Many of you still wonder what I, and the other 36 human rights and food justice organizations whose leaders are participating in this fast so far, hope to accomplish.
There is, of course, the hope that massive public mobilizations will work—that a Congress hearing arguments from many different quarters against the slashing of domestic food programs and international food aid will come to its senses. It would be wonderful if the decisionmakers in this country would move beyond cutting programs that represent tiny—really infinitesimal—portions of our federal budget, and find other ways to save money that don’t impact the more than one billion people in the world who already go to bed hungry every night. It would be even better if they would recognize the importance of the United States living up to its role in the world and exemplifying the values of care and concern still important to so many of us.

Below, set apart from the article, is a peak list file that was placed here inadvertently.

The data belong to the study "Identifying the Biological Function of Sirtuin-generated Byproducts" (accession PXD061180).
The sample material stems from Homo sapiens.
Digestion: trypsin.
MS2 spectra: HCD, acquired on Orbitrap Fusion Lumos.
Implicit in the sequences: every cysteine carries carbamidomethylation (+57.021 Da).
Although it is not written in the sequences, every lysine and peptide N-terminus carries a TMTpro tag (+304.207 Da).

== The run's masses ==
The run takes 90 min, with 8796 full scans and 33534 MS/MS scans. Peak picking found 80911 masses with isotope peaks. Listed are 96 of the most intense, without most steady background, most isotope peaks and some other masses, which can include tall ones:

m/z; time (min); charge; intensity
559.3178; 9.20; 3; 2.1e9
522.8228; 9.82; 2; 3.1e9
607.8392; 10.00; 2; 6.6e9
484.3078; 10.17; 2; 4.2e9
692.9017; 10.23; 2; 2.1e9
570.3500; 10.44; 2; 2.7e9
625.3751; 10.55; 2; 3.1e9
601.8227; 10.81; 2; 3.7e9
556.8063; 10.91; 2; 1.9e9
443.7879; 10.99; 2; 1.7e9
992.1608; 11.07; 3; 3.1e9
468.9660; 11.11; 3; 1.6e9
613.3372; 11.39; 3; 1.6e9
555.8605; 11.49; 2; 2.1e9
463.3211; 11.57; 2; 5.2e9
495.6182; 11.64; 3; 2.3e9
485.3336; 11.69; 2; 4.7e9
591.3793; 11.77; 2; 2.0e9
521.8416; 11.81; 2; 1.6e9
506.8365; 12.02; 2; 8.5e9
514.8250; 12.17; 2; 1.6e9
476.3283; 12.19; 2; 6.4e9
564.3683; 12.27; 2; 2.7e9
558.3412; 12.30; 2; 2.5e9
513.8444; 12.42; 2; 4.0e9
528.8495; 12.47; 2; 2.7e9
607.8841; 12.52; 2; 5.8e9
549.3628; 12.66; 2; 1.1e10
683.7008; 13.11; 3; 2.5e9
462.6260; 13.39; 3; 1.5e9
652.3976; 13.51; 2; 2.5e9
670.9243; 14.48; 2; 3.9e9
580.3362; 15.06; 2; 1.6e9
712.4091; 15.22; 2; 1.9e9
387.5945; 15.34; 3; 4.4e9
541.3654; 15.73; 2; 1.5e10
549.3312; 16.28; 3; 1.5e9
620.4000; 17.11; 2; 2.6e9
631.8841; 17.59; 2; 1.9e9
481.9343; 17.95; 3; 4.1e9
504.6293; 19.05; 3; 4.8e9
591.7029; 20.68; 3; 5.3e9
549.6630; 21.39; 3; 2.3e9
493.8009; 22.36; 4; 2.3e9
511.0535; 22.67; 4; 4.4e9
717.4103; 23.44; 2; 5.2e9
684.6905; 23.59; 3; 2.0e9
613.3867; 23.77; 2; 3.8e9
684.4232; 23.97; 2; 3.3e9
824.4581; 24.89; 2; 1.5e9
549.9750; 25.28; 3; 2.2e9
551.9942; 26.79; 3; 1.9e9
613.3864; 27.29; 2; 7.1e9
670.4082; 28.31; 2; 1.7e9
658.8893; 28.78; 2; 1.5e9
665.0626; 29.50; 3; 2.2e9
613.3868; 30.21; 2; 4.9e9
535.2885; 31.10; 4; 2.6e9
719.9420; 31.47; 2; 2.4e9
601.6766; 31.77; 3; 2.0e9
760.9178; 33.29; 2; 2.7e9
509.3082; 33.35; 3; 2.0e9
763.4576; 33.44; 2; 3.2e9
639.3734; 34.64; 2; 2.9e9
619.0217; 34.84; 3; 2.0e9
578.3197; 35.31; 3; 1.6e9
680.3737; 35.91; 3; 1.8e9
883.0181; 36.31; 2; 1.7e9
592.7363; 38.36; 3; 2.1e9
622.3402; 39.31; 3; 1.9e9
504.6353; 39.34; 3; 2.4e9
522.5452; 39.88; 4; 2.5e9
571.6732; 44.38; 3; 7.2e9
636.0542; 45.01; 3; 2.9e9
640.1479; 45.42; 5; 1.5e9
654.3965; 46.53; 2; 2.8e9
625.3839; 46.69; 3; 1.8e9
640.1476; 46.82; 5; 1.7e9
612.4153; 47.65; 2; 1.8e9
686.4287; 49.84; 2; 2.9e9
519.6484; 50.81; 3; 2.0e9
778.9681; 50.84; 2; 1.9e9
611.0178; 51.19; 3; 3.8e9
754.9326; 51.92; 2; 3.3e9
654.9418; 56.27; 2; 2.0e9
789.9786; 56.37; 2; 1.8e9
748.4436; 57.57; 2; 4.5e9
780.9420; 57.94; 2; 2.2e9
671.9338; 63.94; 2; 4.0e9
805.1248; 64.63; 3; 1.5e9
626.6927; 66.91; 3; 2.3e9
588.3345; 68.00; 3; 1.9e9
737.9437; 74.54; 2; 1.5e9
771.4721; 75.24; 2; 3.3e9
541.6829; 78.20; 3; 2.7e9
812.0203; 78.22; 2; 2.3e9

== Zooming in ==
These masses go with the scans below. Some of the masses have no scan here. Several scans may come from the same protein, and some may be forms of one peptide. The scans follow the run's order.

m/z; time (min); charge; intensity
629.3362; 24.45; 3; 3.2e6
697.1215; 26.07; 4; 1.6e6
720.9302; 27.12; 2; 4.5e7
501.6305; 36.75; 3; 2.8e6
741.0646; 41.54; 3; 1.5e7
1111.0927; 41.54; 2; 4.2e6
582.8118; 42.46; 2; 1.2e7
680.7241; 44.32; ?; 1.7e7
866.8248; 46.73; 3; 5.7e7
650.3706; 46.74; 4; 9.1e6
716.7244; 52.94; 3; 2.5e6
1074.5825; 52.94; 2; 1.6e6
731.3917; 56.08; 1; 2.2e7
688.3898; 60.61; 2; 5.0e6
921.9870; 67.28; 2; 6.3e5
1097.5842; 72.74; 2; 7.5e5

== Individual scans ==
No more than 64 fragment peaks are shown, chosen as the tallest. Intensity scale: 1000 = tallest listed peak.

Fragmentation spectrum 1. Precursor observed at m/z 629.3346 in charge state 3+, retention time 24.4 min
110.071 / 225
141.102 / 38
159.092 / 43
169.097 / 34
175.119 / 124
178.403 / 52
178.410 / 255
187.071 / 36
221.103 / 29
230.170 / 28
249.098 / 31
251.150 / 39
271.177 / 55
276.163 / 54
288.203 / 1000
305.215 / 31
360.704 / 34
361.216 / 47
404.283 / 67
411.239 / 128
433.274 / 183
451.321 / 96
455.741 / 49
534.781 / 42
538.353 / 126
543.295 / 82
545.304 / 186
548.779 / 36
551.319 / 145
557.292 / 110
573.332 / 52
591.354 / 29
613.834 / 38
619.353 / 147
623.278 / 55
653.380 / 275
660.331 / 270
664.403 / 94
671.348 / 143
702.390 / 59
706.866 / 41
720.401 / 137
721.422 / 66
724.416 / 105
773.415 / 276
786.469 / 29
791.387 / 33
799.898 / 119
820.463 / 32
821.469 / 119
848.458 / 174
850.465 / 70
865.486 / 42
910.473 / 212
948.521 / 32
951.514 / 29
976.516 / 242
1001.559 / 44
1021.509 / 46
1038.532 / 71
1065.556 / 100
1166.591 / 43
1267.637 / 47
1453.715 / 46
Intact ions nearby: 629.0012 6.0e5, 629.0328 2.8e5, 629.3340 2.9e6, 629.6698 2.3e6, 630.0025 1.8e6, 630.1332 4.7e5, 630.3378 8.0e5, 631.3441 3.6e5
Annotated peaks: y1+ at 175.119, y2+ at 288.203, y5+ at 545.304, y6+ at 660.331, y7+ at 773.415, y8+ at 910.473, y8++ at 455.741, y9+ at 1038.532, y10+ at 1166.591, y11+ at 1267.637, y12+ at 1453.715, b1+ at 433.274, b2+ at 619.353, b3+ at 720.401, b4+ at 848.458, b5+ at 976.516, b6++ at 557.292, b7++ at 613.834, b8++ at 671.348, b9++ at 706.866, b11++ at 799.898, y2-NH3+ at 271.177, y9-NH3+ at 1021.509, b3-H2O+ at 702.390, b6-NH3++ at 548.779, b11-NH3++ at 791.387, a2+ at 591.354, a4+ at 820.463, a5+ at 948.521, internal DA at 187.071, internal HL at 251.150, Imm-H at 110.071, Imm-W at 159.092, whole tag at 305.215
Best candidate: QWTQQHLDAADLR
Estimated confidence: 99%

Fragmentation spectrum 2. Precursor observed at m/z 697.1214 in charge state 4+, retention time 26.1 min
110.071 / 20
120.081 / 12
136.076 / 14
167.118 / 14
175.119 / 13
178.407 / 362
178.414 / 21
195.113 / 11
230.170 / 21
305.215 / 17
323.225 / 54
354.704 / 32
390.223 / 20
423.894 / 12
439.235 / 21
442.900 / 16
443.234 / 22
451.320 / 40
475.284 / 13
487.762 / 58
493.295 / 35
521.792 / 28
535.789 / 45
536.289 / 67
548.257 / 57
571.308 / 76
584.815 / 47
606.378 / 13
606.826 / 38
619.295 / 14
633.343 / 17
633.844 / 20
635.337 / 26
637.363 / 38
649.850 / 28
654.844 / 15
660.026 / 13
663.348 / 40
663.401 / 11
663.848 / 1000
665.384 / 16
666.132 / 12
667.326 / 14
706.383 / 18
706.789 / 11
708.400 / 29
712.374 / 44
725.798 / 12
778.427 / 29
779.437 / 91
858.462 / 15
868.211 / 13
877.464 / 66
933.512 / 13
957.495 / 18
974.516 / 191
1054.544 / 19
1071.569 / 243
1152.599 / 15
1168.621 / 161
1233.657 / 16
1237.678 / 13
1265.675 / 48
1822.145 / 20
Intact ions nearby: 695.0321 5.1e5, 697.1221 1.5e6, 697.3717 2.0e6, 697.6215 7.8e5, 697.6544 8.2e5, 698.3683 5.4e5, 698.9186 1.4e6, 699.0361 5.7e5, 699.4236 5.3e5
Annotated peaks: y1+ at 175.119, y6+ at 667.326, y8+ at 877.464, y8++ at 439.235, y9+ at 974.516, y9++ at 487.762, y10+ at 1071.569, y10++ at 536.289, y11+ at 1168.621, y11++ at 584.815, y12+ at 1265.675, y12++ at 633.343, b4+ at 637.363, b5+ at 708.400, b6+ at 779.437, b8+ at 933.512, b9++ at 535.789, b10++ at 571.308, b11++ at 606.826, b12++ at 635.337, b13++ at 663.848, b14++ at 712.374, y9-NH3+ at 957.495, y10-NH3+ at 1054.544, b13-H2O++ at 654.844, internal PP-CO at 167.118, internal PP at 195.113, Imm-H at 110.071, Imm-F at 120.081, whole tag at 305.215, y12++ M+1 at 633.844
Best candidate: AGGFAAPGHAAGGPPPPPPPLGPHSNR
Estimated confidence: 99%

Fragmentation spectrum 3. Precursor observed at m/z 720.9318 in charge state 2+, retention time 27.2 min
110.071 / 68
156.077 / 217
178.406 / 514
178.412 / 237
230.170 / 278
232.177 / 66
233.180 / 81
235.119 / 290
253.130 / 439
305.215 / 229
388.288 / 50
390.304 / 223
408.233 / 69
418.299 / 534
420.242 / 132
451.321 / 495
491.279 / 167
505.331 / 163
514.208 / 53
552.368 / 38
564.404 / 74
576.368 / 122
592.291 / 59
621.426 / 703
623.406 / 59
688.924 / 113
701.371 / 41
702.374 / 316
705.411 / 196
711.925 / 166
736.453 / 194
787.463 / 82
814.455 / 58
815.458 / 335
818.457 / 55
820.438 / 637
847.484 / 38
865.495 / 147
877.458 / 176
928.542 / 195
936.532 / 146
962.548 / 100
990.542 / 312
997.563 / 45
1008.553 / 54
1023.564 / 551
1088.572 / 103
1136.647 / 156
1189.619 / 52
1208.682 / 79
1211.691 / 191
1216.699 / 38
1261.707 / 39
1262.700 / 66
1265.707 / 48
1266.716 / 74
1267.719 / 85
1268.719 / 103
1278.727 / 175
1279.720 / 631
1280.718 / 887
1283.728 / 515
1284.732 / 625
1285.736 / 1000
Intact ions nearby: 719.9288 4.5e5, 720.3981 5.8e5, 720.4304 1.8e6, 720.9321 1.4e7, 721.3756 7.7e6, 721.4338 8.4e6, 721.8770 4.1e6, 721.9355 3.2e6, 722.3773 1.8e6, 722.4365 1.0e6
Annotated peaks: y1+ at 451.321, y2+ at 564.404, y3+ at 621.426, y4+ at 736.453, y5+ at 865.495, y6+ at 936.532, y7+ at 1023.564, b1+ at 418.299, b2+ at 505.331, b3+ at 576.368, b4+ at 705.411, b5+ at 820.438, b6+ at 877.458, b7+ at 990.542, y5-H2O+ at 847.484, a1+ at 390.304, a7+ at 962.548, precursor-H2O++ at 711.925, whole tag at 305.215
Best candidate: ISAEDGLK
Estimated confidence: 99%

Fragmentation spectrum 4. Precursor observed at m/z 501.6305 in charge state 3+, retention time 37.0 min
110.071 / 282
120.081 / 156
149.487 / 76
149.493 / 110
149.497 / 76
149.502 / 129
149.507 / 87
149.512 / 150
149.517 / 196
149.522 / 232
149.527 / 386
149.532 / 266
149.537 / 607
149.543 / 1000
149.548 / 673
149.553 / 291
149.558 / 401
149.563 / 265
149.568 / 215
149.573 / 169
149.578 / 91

But that is not the answer to why I am fasting, why I am challenging myself to go without food for an extended period of time. I am fasting because I want to be sure that I am as powerfully connected as I can be to the realities of the people on whose behalf I work and speak. I am fasting because I want to put myself on the line, to test myself in ways that I believe may deepen my passion and my compassion—ways that may properly fuel my anger at how unjust the world is.